13 The reason for this was that the subject access right under section 7 of the DPA effectively replaced the rights set out in section 3(1)(a)-(e) of AHRA. However, as the subject access right under the DPA only relates to personal data – i.e. data relating to living individuals [3] - it did not replace the right in section 3(1)(f) to access the records of deceased patients.

14 Requests for access under section 3(1)(a)-(f) of AHRA required compliance within 21 days, whereas the equivalent time period for subject access under section 7 of the DPA was 40 days. This led to a commitment by the Government that all health records request should normally be handled within 21 days, notwithstanding the longer time period under the DPA, which is reflected in Department of Health guidance. [4]

15 Section 3(4) of AHRA currently provides that no fee shall be required for giving access other than the following:

(a) where access is given to a record, or part of a record, none of which was made after the beginning of the period of 40 days immediately preceding the date of the application, a fee not exceeding [such maximum as may be prescribed for the purposes of this section by regulations under section 7 of the Data Protection Act 1998]; and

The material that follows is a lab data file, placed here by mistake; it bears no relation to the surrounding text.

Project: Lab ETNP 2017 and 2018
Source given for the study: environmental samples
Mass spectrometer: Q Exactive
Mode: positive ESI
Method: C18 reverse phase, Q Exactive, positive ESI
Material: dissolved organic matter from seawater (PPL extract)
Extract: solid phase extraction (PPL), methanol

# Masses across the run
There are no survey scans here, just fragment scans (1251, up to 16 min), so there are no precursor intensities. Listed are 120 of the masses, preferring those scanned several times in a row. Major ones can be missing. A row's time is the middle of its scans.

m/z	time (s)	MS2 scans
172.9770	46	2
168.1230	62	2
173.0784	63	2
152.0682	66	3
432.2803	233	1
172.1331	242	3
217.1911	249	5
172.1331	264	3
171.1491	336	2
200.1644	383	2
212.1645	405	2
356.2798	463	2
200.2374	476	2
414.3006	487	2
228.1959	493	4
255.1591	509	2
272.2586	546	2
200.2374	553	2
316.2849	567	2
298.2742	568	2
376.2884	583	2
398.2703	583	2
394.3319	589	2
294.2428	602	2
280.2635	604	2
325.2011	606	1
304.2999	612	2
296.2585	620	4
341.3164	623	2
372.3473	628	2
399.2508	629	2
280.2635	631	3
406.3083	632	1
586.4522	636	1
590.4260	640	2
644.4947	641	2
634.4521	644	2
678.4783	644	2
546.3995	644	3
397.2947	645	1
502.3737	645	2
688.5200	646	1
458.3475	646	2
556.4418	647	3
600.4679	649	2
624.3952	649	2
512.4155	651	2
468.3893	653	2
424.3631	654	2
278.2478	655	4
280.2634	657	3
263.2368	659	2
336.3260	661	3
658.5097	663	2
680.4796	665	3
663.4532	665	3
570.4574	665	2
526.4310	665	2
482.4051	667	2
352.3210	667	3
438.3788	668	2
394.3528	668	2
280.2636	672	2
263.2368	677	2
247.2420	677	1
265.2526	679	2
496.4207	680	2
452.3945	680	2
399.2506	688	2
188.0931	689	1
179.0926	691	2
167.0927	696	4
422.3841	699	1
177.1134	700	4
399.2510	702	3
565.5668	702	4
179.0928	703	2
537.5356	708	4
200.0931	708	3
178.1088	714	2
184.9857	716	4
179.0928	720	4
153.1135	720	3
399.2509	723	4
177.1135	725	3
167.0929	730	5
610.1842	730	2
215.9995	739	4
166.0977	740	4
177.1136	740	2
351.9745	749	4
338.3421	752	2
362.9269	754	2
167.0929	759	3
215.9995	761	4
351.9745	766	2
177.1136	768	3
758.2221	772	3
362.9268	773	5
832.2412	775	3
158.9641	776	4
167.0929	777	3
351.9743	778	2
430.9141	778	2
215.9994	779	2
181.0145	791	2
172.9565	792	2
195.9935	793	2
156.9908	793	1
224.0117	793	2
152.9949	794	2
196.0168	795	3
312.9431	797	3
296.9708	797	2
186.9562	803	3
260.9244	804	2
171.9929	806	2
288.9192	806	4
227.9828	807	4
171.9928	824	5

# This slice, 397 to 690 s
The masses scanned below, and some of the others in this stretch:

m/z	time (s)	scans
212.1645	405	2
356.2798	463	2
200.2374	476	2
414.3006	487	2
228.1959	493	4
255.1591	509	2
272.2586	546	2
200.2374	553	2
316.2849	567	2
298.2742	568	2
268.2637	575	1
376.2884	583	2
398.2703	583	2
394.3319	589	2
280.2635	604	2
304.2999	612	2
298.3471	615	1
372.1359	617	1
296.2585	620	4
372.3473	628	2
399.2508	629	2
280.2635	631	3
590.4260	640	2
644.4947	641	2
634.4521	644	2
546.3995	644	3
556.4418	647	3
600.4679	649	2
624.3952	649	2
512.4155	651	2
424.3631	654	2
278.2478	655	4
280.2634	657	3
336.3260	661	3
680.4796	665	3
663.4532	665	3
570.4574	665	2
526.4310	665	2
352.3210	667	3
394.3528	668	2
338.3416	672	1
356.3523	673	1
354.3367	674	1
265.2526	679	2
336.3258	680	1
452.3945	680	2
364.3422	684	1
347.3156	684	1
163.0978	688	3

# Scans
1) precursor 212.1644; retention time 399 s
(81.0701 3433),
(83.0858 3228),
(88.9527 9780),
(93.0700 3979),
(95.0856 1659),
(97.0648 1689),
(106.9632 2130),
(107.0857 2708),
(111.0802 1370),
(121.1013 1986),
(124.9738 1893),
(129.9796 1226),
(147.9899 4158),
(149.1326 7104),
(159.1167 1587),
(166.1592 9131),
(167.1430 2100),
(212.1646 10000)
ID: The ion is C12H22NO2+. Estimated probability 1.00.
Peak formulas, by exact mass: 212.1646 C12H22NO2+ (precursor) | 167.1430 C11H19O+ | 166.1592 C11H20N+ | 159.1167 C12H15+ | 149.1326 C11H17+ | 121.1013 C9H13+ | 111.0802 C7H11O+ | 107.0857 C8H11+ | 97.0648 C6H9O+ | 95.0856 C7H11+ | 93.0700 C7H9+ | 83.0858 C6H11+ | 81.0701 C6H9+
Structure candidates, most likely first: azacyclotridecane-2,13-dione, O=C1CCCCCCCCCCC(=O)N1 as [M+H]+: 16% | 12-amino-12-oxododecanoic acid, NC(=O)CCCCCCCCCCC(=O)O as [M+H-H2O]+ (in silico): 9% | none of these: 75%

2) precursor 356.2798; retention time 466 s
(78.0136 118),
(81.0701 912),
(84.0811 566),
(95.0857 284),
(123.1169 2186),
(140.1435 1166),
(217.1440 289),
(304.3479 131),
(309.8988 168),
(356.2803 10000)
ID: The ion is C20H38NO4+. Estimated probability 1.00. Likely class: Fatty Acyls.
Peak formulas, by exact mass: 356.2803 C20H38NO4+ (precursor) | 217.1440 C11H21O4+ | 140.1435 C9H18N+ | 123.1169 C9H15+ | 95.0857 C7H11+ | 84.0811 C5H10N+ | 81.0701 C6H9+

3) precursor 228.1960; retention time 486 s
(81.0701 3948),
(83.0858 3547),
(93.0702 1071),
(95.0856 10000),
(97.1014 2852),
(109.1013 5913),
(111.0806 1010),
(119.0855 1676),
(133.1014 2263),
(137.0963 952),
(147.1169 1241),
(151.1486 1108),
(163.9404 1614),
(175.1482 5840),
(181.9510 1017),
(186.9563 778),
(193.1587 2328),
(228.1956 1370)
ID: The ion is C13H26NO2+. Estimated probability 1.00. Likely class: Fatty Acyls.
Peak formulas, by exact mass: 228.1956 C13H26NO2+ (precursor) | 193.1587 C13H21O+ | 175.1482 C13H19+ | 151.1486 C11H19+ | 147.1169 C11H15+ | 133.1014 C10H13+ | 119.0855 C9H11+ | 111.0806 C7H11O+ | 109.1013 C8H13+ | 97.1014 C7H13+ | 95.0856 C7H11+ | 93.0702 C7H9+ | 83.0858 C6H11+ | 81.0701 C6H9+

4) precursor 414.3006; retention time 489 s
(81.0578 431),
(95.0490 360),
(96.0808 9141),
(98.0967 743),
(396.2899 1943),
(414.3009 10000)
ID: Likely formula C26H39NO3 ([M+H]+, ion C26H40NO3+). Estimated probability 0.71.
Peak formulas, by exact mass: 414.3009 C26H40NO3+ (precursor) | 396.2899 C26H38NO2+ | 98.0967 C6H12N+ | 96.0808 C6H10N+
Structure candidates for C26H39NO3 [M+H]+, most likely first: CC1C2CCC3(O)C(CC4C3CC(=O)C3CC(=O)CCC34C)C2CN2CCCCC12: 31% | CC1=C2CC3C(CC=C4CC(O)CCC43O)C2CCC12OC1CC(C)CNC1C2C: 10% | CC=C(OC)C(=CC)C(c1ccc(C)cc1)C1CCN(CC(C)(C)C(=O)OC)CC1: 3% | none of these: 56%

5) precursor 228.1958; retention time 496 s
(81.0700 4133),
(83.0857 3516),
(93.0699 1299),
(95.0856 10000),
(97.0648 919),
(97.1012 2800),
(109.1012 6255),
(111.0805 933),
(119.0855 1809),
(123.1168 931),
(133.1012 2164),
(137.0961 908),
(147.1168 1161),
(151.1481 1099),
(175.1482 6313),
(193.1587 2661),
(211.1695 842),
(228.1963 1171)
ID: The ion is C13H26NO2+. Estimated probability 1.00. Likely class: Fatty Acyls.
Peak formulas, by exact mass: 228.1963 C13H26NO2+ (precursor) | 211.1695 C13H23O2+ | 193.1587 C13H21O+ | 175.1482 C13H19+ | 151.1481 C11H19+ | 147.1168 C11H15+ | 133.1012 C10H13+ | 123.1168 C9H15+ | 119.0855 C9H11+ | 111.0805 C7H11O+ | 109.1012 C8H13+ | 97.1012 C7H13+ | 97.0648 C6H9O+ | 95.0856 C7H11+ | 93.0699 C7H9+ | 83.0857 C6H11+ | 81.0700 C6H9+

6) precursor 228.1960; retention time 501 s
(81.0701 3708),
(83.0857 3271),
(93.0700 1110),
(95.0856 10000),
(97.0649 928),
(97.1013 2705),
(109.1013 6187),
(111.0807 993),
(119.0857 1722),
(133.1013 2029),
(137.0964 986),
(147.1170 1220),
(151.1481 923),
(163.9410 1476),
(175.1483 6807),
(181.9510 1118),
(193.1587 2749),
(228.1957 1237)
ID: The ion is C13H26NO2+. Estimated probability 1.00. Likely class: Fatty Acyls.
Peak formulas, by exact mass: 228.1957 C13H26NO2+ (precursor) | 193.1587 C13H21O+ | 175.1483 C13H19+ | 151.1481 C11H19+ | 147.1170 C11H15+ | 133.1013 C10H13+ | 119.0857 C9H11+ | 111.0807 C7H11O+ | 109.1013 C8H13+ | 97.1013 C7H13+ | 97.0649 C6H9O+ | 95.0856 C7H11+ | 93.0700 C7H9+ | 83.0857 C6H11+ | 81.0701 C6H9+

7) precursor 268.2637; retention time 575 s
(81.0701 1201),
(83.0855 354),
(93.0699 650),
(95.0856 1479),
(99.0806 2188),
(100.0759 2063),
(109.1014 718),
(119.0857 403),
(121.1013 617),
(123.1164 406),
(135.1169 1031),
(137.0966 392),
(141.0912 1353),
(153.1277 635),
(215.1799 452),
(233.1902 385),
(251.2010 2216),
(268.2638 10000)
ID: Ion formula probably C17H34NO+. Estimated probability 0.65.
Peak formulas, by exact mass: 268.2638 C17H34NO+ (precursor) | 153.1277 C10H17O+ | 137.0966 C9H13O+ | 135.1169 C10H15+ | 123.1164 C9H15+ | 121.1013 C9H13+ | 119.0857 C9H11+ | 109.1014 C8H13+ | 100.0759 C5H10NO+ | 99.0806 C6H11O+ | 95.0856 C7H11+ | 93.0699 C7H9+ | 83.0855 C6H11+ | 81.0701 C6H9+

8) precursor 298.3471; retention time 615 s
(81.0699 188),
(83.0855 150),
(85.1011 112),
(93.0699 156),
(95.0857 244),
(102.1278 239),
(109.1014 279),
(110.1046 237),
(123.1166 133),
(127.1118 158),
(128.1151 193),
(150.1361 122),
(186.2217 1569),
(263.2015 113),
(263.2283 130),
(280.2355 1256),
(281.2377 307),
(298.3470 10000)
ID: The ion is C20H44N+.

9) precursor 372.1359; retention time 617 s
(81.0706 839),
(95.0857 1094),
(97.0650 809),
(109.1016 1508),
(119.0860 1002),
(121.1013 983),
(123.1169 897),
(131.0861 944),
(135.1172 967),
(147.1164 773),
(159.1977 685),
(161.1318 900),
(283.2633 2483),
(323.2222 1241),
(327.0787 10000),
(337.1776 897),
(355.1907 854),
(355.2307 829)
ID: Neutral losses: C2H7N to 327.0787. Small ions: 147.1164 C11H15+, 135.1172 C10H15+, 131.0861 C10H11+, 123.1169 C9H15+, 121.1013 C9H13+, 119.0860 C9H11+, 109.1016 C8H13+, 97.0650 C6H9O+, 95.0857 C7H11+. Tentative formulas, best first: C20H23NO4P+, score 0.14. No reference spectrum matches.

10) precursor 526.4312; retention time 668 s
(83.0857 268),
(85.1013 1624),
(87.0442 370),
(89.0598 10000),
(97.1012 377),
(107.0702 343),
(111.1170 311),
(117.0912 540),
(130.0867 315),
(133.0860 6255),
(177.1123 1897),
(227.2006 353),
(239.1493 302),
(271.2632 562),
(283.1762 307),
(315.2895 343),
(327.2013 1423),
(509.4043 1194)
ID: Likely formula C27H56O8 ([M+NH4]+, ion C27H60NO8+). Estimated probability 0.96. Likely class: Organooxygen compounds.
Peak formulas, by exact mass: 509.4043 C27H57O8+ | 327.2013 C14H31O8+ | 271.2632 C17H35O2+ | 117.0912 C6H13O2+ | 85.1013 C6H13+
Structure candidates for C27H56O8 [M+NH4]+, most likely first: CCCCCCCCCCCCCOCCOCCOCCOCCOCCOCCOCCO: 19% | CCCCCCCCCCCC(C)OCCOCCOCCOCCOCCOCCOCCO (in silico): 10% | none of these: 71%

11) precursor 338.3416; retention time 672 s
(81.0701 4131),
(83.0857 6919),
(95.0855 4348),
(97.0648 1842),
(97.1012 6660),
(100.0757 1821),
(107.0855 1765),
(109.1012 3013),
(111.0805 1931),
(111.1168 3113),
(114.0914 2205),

(b) where a copy of a record or extract is supplied to the applicant, a fee not exceeding the cost of making the copy and (where applicable) the cost of posting it to him.

16 The above wording reflects these provisions as currently in force. The wording in square brackets was substituted by the DPA with effect from 1 March 2000, [5] replacing previous wording which referred to a maximum set under section 21 of the Data Protection Act 1984 c.35.